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Why Wharton's Shoutout on Monday's Gossip Girl Was A BFD


From Amy G in a tweet from Arianna Huffington and the Engineering school's scary acrobatic builder bots on Stephen Colbert's ThreatDown, Penn has enjoyed quite a spell basking in the attention of the national media. But while Penn seems to be appropriately prominent in the realms of news and reality-based television, our alma mater remains relatively irrelevant to mainstream pop culture. Or, at least, until this past Monday.

Raina Thorpe, a brand new character revealed on this week's "Gossip Girl," went to Wharton. An inevitable love interest for Chuck Bass and the daughter of a billionaire being positioned to do financial battle with the Bass/Van Der Woodsen family — Raina is the kind of character that it isn't hard to imagine prancing down Locust, having to make the impossible decision between Theta and Tabard and eventually being a shoe-in for Wharton's notoriously Scene-y Lantern Senior Society. But what's so great about that?

Finally, Penn (well, Wharton) is referenced in order to add a specific and positive facet to the understanding of a character; by name dropping Wharton, it is implied that Raina received an impressive and intimidating education.

Does this mean Penn is building itself a home on the map of American culture? Perhaps. There are a few exceptions to Penn's depressing absence from the collective cultural conscience:

1. We get superficial (not-Penn specific) shoutouts when shows are set in Philly and college-age characters, for purposes of plot, need a place nearby to attend school.

Take Wharton's other Tuesday silver screen mention, on ABCFamily's latest so-awful-it's-addictive tween drama "Pretty Little Liars." Though the show just mentions that a main character's sister is in business school in Philly (the series takes place on the Main Line), here's a quote from the original book:

"It was a big celebratory dinner because Melissa had graduated from U Penn undergrad a year early and had gotten into Penn's Wharton School of Business. The downtown Philly town house was being renovated as a gift from their parents to Melissa."
It's as if author Sara Shepard hasn't even been to the Penn website.

On a similar thread, remember "American Dreams?" The show that took famous musicians and transformed them in to '60s-era stars to perform each episode? Well, it was set in Philly, and two of its characters attended class at Penn — and often attended concerts at "The Lair," our hypothetical student union. If NBC had it right (they didn't), Country Joe McDonald, Janis Joplin and Cal Cooper all stopped by campus between 1963 and 1966, plus a bunch of anonymous "folk singers" played by the likes of Joss Stone, Alanis Morrissette and Gavin DeGraw.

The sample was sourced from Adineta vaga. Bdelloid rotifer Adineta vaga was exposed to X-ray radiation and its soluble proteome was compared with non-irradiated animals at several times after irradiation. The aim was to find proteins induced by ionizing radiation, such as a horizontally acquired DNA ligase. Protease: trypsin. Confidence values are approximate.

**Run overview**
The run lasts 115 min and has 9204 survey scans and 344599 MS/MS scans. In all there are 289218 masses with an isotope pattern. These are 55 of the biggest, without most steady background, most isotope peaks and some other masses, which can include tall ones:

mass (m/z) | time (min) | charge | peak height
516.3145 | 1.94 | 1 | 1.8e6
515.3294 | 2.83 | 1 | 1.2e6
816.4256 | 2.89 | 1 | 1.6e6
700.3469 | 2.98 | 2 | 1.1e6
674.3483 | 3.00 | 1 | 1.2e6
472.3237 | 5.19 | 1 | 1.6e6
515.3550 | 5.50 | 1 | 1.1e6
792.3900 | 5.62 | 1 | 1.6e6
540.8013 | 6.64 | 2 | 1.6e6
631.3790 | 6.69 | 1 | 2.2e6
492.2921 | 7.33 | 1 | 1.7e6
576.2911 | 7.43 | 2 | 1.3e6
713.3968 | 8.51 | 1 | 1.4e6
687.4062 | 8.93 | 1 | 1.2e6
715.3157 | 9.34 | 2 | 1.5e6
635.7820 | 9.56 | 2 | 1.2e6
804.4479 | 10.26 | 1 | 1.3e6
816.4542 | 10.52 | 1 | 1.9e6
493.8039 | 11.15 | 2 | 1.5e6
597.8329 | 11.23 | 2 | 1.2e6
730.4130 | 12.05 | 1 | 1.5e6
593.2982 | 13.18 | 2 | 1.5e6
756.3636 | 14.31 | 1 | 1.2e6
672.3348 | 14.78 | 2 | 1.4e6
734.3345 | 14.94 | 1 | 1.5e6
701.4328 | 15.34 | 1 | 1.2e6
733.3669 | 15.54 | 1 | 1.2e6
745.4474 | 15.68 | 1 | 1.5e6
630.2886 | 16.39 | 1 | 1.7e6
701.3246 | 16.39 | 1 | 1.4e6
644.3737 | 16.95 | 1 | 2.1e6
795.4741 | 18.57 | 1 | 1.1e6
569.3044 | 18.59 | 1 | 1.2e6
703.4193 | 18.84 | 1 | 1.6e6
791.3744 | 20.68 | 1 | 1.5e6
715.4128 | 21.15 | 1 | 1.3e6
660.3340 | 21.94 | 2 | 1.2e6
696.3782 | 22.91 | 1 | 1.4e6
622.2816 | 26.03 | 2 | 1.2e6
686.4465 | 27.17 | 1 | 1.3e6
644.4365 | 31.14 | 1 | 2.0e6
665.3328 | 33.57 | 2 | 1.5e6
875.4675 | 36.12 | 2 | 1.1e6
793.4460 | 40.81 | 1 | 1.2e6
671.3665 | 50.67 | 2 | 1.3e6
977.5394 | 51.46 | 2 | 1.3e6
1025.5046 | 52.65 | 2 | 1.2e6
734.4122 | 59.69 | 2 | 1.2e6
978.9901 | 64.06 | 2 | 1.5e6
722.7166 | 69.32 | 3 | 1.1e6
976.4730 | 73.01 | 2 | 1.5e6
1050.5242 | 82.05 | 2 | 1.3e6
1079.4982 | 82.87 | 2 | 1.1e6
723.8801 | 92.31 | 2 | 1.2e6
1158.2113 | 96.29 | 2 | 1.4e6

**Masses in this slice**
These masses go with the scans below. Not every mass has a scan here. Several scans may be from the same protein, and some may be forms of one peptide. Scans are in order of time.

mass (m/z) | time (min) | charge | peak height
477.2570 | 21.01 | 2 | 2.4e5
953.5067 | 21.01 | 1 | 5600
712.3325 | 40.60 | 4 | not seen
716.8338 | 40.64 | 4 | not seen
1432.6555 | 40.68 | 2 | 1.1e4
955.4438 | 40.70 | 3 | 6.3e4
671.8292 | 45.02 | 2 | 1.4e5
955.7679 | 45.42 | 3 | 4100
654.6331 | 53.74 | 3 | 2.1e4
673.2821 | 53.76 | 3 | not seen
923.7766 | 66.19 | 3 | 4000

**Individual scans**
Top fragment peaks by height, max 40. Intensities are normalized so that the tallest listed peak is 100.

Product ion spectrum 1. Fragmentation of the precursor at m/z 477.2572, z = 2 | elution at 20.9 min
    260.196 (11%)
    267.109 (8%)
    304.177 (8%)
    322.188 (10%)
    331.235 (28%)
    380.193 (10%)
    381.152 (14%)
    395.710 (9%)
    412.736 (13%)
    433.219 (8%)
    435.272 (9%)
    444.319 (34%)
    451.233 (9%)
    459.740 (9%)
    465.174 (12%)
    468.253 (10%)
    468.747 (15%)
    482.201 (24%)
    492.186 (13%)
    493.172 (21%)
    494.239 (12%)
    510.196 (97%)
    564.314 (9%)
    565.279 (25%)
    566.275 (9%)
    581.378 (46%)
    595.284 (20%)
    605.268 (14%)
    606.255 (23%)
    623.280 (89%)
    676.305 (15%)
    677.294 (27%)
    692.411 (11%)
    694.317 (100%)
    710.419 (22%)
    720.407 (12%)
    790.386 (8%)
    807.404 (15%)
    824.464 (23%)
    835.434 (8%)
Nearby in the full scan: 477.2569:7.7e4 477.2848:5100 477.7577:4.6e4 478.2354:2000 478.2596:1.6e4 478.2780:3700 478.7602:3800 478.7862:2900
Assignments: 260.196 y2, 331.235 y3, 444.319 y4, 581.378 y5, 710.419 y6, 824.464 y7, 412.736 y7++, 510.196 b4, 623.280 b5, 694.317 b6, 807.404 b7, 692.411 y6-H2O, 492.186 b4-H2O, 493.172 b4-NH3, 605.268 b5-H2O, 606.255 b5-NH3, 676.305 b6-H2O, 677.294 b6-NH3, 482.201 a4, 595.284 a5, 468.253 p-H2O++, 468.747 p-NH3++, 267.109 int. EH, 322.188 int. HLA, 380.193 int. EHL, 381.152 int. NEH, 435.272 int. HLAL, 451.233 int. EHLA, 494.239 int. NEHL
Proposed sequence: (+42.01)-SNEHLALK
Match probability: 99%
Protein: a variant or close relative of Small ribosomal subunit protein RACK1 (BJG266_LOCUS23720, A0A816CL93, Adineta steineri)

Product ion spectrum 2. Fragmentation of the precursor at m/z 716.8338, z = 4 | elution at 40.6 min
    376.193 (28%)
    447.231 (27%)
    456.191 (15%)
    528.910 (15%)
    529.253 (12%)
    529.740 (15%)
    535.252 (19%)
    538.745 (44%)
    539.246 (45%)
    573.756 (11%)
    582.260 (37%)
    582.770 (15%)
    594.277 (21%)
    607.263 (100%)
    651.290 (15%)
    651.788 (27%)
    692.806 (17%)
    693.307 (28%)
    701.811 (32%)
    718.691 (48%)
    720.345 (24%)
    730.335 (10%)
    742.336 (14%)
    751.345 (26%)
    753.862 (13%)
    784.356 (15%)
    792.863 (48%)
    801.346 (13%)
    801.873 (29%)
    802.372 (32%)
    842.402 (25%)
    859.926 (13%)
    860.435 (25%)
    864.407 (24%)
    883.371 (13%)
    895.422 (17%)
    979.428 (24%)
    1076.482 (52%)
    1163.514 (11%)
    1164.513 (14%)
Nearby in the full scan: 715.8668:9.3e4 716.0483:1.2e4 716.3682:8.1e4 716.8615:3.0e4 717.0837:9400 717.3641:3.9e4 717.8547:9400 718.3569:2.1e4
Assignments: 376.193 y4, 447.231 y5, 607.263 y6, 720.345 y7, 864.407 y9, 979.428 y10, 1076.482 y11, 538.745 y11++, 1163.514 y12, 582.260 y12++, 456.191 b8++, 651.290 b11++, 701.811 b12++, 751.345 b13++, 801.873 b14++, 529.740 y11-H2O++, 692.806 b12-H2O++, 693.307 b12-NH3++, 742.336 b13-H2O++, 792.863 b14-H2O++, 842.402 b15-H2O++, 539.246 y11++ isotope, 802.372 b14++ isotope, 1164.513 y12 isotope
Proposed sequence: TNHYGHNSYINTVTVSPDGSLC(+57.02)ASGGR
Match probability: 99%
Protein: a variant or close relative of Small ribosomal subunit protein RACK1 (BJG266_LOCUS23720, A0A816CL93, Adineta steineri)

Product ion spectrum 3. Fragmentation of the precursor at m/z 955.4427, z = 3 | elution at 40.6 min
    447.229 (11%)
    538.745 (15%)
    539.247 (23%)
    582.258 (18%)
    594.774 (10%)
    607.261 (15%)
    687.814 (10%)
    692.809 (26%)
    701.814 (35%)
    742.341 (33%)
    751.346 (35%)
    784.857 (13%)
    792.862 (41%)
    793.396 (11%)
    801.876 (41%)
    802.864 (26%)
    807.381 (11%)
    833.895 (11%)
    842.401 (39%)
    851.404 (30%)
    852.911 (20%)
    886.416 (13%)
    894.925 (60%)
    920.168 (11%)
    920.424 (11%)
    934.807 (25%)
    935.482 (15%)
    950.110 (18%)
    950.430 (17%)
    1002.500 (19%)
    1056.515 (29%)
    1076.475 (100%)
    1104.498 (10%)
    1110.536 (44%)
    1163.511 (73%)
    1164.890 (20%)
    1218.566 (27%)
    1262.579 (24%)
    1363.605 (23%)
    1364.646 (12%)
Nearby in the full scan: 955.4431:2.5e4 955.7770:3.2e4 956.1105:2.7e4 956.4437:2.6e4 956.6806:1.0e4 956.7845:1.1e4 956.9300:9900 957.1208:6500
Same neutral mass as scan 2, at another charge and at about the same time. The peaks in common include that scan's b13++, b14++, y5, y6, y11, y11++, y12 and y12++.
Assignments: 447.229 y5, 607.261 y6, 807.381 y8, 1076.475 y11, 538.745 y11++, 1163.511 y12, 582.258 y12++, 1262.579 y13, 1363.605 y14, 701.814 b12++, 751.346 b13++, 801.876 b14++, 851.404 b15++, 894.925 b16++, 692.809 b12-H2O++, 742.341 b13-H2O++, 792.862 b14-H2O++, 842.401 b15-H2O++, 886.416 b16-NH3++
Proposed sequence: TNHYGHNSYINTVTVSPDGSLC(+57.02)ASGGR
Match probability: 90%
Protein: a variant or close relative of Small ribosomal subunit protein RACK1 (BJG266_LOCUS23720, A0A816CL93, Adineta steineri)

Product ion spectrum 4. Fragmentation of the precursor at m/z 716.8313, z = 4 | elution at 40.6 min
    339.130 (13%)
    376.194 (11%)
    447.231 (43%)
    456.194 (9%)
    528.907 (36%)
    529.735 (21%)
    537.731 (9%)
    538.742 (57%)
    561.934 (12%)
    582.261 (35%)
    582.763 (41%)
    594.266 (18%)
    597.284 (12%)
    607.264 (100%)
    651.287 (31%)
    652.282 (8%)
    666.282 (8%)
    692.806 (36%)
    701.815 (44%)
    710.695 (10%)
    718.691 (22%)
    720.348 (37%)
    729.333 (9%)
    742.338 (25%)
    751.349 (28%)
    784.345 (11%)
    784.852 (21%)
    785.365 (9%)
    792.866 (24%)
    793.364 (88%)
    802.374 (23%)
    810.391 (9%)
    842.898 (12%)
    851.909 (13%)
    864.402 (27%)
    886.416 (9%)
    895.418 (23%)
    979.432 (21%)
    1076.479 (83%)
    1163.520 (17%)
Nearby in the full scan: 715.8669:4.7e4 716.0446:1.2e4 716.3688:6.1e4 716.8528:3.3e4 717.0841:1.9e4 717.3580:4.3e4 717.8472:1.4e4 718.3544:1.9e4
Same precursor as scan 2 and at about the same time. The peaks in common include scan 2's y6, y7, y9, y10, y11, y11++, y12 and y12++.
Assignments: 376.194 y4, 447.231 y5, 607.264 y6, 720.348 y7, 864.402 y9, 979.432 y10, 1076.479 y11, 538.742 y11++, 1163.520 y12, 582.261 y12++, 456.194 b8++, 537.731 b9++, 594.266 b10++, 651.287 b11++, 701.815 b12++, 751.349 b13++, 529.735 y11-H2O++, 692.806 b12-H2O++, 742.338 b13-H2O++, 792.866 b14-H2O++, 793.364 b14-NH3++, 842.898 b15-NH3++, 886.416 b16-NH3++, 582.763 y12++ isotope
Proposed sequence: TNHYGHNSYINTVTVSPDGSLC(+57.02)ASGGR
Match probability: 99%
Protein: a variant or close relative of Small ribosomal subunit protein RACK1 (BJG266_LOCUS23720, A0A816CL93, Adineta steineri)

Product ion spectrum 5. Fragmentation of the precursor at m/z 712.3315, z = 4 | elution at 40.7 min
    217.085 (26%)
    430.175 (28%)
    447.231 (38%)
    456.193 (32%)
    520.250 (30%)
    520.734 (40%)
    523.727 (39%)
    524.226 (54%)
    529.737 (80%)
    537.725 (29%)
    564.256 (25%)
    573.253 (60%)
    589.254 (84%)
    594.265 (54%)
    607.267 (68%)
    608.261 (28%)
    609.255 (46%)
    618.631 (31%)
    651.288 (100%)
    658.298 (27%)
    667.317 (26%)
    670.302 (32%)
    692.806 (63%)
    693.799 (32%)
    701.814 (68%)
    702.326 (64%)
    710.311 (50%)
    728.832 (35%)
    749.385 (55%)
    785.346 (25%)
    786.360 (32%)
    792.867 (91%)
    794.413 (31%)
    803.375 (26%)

Using Penn's name as a generic college stand-in isn't limited to TV — our school provides context to literary characters in Alice Sebold's The Lovely Bones, Jonathan Franzen's The Corrections, and Jennifer Weiner's Good In Bed (sexual fantasies about a Cinema Studies prof!).

2. Penn mentions also enter the mix when a show's writers, creators, or personalities (or their relatives) actually attended Penn.

Former Street-ed Matt Selman once stuck the Button in an episode of "The Simpsons," and Tony Kornheiser, a host of ESPN's "Pardon The Interruption," keeps a Penn football helmet on his desk because his son graduated from Penn last year.

3. Our campus (and Philadelphia in general) is a super-popular generic city/college campus/stadium backdrop, though these projects tend to never mention Penn directly.

Most recently, Castle's chapter house and the Quad were featured as Shia LaBeouf's college world in "Transformers II: Revenge of the Fallen." Franklin Field was the backdrop of a chase scene in Philly-local M. Night Shyamalan's film "Unbreakable" and stood in for Veteran's Stadium in "Invincible," a movie that starred Mark Wahlberg as an Eagles player. The obvious exception is, of course, the 1993 film "Philadelphia," in which Tom Hanks plays a gear-sporting graduate of Penn Law (and Fisher Fine Arts Library is portrayed as its library).

Know of Penn pop culture references we've missed? Put 'em in the comments.